The first record of JR's business activities is in Pigot's Directory of 1835, where he is listed among the grocers and tea dealers of Alfreton. In the 1841 census he appears as a simple grocer, trading and living on The Market Place, Alfreton, with his wife, five-year-old son John, one baby and just one servant, a 14-year-old girl named Elizabeth Johnson. Close by on the Market Place was Mary's mother's pub.
JR's mother died when he was 40. Under the trusts and terms of the Stirtevant wills, JR's older brother, Stirtevant Piggin, inherited the land at Red Hill, but JR was to receive 200 pounds. Perhaps that provided him with a fresh financial fillip for his business. Bagshaw's Directory of 1846 lists JR not only as a grocer, but also as a corn factor and flour dealer. His brother-in-law Thomas Stanley made malt, requiring large quantities of barley, so the two of them may have cooperated in their grain-buying.
By 1850 JR was sufficiently well off to afford to send his son, Thomas Stanley Piggin, to The Academy, a private school in The Park at Nottingham. From this point on, JR seems to have become principally an estate agent. In 1852, when he and his brother Stirtevant were granted probate of their brother Jonathon's will, he was living at Sneinton, on the east side of Nottingham, and by 1858 be was living at Portland Road, close to the centre of Nottingham, while four years later the Nottingham Directory lists JR as one of the three "notables" living in the parish of Calverton to the north of Nottingham. He was by then 52. His son had meanwhile made a start as an estate agent, though we do not know if he worked for his father or set up independently.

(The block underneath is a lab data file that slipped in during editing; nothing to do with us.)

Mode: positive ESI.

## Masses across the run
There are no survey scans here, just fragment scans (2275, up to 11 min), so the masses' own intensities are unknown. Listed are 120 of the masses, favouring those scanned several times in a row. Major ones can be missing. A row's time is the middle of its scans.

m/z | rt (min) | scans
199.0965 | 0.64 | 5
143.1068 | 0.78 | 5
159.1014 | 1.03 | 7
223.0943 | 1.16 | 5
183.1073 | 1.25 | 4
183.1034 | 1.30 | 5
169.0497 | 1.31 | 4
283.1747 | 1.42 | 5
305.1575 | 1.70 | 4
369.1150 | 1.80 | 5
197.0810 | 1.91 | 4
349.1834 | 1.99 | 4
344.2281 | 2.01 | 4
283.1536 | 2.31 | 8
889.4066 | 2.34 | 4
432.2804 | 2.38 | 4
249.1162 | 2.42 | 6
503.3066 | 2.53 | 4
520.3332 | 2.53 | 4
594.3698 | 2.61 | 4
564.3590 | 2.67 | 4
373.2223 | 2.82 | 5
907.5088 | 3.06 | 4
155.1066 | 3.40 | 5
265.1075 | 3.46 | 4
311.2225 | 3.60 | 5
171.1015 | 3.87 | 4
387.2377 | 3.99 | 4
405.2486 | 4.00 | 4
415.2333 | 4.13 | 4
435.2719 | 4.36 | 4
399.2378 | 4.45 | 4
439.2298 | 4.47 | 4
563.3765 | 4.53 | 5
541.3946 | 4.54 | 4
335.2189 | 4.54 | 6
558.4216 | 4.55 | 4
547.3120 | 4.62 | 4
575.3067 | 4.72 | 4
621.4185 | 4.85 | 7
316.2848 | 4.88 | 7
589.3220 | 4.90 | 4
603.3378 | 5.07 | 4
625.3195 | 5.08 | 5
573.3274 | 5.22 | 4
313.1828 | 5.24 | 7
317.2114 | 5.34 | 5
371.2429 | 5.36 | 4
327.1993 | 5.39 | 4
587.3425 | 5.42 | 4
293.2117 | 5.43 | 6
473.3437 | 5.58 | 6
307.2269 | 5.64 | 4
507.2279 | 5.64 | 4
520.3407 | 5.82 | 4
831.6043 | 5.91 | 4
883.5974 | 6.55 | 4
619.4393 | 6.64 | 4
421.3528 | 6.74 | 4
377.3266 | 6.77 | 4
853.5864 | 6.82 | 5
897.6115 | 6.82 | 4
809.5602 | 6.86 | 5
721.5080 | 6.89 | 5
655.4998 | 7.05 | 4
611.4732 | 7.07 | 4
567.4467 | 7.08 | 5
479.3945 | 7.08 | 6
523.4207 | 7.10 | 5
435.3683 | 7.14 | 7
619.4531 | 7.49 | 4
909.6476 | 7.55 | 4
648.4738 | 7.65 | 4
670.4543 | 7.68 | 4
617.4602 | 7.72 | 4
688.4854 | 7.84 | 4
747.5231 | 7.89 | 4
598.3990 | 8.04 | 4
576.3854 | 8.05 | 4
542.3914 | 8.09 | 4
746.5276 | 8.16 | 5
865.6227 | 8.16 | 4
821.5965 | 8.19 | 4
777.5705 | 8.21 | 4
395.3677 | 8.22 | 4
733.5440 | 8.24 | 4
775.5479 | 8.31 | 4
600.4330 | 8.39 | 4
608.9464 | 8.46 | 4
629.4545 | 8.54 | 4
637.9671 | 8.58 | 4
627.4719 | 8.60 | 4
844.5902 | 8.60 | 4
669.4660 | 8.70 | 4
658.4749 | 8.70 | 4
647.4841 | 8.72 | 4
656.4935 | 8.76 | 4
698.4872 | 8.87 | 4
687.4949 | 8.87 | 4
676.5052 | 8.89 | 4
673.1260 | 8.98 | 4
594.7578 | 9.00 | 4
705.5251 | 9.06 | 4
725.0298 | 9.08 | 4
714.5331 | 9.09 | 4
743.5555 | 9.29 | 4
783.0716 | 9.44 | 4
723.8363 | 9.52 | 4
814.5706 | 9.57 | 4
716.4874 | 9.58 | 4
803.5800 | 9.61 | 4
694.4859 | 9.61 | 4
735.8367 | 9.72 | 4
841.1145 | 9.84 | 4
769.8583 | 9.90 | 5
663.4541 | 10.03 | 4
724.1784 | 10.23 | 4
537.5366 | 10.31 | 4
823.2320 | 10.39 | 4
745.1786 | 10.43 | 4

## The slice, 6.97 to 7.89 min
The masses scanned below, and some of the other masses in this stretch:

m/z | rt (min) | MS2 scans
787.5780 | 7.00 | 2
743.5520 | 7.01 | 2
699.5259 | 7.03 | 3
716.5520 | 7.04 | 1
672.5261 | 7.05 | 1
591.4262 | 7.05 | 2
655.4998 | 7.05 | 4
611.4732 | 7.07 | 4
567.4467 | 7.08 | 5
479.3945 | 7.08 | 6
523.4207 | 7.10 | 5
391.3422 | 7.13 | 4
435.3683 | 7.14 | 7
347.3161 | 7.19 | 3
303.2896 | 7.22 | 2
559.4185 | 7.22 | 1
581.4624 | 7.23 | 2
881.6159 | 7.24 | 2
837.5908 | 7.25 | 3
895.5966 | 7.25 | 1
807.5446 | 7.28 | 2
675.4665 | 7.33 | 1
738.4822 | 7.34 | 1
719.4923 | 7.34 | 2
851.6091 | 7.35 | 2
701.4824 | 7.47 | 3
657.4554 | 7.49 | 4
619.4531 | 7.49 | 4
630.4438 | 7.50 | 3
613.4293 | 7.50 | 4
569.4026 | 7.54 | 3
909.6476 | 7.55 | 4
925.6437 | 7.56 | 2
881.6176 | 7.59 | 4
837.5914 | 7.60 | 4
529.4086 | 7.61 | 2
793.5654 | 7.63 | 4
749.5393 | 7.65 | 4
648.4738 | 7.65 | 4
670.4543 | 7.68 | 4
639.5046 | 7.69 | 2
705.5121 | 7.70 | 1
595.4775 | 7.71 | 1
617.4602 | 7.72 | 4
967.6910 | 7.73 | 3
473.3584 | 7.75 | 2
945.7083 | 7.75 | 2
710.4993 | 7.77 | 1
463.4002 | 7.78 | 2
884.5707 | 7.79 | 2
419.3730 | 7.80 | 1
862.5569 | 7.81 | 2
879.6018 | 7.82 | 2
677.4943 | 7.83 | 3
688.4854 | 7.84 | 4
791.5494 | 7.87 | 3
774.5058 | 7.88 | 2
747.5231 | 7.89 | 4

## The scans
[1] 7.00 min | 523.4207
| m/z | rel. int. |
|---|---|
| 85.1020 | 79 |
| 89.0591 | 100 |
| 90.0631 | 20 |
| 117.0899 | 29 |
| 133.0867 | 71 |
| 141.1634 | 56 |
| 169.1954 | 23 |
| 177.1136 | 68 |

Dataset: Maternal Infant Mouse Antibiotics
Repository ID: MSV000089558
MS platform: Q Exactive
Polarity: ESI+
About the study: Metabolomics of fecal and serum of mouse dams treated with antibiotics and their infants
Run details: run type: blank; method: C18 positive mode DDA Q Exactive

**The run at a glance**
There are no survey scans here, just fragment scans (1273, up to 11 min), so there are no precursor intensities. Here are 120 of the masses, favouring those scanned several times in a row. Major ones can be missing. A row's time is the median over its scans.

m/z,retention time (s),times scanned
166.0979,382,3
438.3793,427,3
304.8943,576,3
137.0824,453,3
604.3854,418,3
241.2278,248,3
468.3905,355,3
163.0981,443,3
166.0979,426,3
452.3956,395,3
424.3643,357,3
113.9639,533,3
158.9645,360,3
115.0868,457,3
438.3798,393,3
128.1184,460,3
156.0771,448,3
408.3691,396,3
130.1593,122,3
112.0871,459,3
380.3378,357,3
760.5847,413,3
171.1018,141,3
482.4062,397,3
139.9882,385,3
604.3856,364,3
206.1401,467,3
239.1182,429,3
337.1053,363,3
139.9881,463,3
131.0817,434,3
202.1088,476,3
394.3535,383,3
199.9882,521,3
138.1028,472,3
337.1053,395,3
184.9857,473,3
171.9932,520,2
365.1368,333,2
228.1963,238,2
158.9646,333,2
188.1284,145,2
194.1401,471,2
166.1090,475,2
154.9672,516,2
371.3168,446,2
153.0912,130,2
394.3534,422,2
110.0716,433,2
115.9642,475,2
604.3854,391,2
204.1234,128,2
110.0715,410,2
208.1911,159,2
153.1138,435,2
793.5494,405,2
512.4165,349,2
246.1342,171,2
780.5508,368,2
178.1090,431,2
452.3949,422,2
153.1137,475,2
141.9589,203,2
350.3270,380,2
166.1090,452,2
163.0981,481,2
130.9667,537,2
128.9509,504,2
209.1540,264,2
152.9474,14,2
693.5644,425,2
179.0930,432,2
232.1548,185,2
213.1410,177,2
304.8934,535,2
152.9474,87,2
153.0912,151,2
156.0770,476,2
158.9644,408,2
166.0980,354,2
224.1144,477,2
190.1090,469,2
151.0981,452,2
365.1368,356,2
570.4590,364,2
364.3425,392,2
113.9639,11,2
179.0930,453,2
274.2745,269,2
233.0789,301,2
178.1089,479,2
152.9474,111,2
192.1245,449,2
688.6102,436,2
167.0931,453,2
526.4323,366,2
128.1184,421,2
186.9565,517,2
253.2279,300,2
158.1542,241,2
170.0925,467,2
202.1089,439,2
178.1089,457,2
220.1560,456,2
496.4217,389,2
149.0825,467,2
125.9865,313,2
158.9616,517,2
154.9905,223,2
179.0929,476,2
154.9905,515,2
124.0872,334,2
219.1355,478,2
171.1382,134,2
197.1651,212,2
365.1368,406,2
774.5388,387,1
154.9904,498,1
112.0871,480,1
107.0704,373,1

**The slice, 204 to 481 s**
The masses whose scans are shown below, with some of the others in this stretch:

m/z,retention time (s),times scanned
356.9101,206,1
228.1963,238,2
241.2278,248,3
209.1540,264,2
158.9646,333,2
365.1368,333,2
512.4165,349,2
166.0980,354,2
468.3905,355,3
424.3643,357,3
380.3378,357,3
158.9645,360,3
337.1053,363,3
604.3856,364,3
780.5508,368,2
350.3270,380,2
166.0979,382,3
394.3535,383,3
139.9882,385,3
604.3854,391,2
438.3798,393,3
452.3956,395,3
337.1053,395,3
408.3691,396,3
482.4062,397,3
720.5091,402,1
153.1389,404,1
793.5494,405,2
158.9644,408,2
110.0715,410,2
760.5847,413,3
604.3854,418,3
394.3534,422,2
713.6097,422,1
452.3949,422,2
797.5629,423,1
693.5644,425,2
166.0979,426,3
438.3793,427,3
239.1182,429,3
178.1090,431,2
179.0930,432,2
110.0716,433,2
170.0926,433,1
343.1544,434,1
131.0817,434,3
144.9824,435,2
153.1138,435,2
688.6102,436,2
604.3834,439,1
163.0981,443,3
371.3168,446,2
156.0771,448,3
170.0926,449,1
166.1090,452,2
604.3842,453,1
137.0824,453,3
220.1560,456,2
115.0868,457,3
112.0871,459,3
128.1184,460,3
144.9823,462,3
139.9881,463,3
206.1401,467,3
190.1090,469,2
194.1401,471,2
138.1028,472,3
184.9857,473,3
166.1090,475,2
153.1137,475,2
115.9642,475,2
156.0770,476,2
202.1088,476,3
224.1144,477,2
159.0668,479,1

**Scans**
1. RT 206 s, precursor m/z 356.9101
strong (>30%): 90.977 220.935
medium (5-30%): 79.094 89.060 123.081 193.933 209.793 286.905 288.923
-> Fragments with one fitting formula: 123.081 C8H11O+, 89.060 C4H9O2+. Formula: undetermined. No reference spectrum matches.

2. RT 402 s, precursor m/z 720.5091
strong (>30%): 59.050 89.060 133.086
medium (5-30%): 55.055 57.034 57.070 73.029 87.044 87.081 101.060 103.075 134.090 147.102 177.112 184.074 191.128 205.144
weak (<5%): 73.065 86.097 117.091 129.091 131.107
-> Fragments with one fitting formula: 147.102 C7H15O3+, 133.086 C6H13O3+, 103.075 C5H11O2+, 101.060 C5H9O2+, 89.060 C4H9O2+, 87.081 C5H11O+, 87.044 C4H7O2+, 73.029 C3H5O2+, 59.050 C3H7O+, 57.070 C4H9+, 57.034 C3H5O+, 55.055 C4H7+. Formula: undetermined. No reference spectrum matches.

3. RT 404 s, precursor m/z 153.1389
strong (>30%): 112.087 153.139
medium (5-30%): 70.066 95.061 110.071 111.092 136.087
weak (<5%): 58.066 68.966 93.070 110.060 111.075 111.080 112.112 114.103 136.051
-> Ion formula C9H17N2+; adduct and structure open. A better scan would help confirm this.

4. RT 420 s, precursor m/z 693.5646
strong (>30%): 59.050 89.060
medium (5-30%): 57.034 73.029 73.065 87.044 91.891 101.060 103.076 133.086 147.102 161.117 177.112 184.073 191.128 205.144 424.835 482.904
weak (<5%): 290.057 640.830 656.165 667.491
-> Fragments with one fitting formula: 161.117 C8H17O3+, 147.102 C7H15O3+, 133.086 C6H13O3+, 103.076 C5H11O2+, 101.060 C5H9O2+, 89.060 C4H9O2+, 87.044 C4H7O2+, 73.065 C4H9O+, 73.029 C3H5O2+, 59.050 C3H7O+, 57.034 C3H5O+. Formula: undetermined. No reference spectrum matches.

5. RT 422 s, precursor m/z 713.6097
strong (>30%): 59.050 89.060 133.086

By this time, JR's first wife Mary had died, leaving JR a widower at the age of 48 with three younger children aged 13 (Elizabeth), 10 (James) and 8 (Ann). At the age of 53 he remarried in Derby, taking as his wife a woman named Caroline. Her surname is given in family notes as Obell, but this is not confirmed by the General Register Office's indexes. The remarriage must have so galvanized JR's elder brother, Stirtevant, that he too married the following year - for the first time at the age of 56. Stirtevant Piggin was living in Portland Road in 1864, but we do not know if he had taken over JR's former home there or was merely occupying a neighbouring property.
The most puzzling aspect of JR's life is his relationship to his father, who had been excluded from any benefit under the Stirtevant wills. Samuel was 62 when his wife Jane died, and he appears to have remarried in 1844. This does not appear to have lasted, nor does he seem to have been taken in by any of his children: seven years later in the 1851 census we find Samuel (age 72, "married", framesmith) living at 42 Hawthorn (Lane?) in Arnold as a lodger with strangers. In 1861 we find Samuel dying while residing at 4 Lower Vine Street, Leicester, a considerable distance away from his sons. And whereas his sons passed for "gentlemen", Samuel is described as of "no rank". He was buried 16 March 1861, having reached the age of 82. Though the evidence is thin, it would seem as if Samuel with his tradesman's ways was kept in the background by his upwardly mobile children. They must however have paid for his grave, which was a "freehold" one.
We know nothing of the last 13 years of JR's life, nor do we know what became of his second wife Caroline. He died in 1876 at the age of 66 after a three-day bout of diarrhoea. The place of death is given as Morton, which is in Derbyshire. It is not clear why he was there, but the informant is named as James Redgate Piggin, the son, with a residence at Morton, so it is likely that James was caring for him.
© Jean-Baptiste Piggin 2000-2009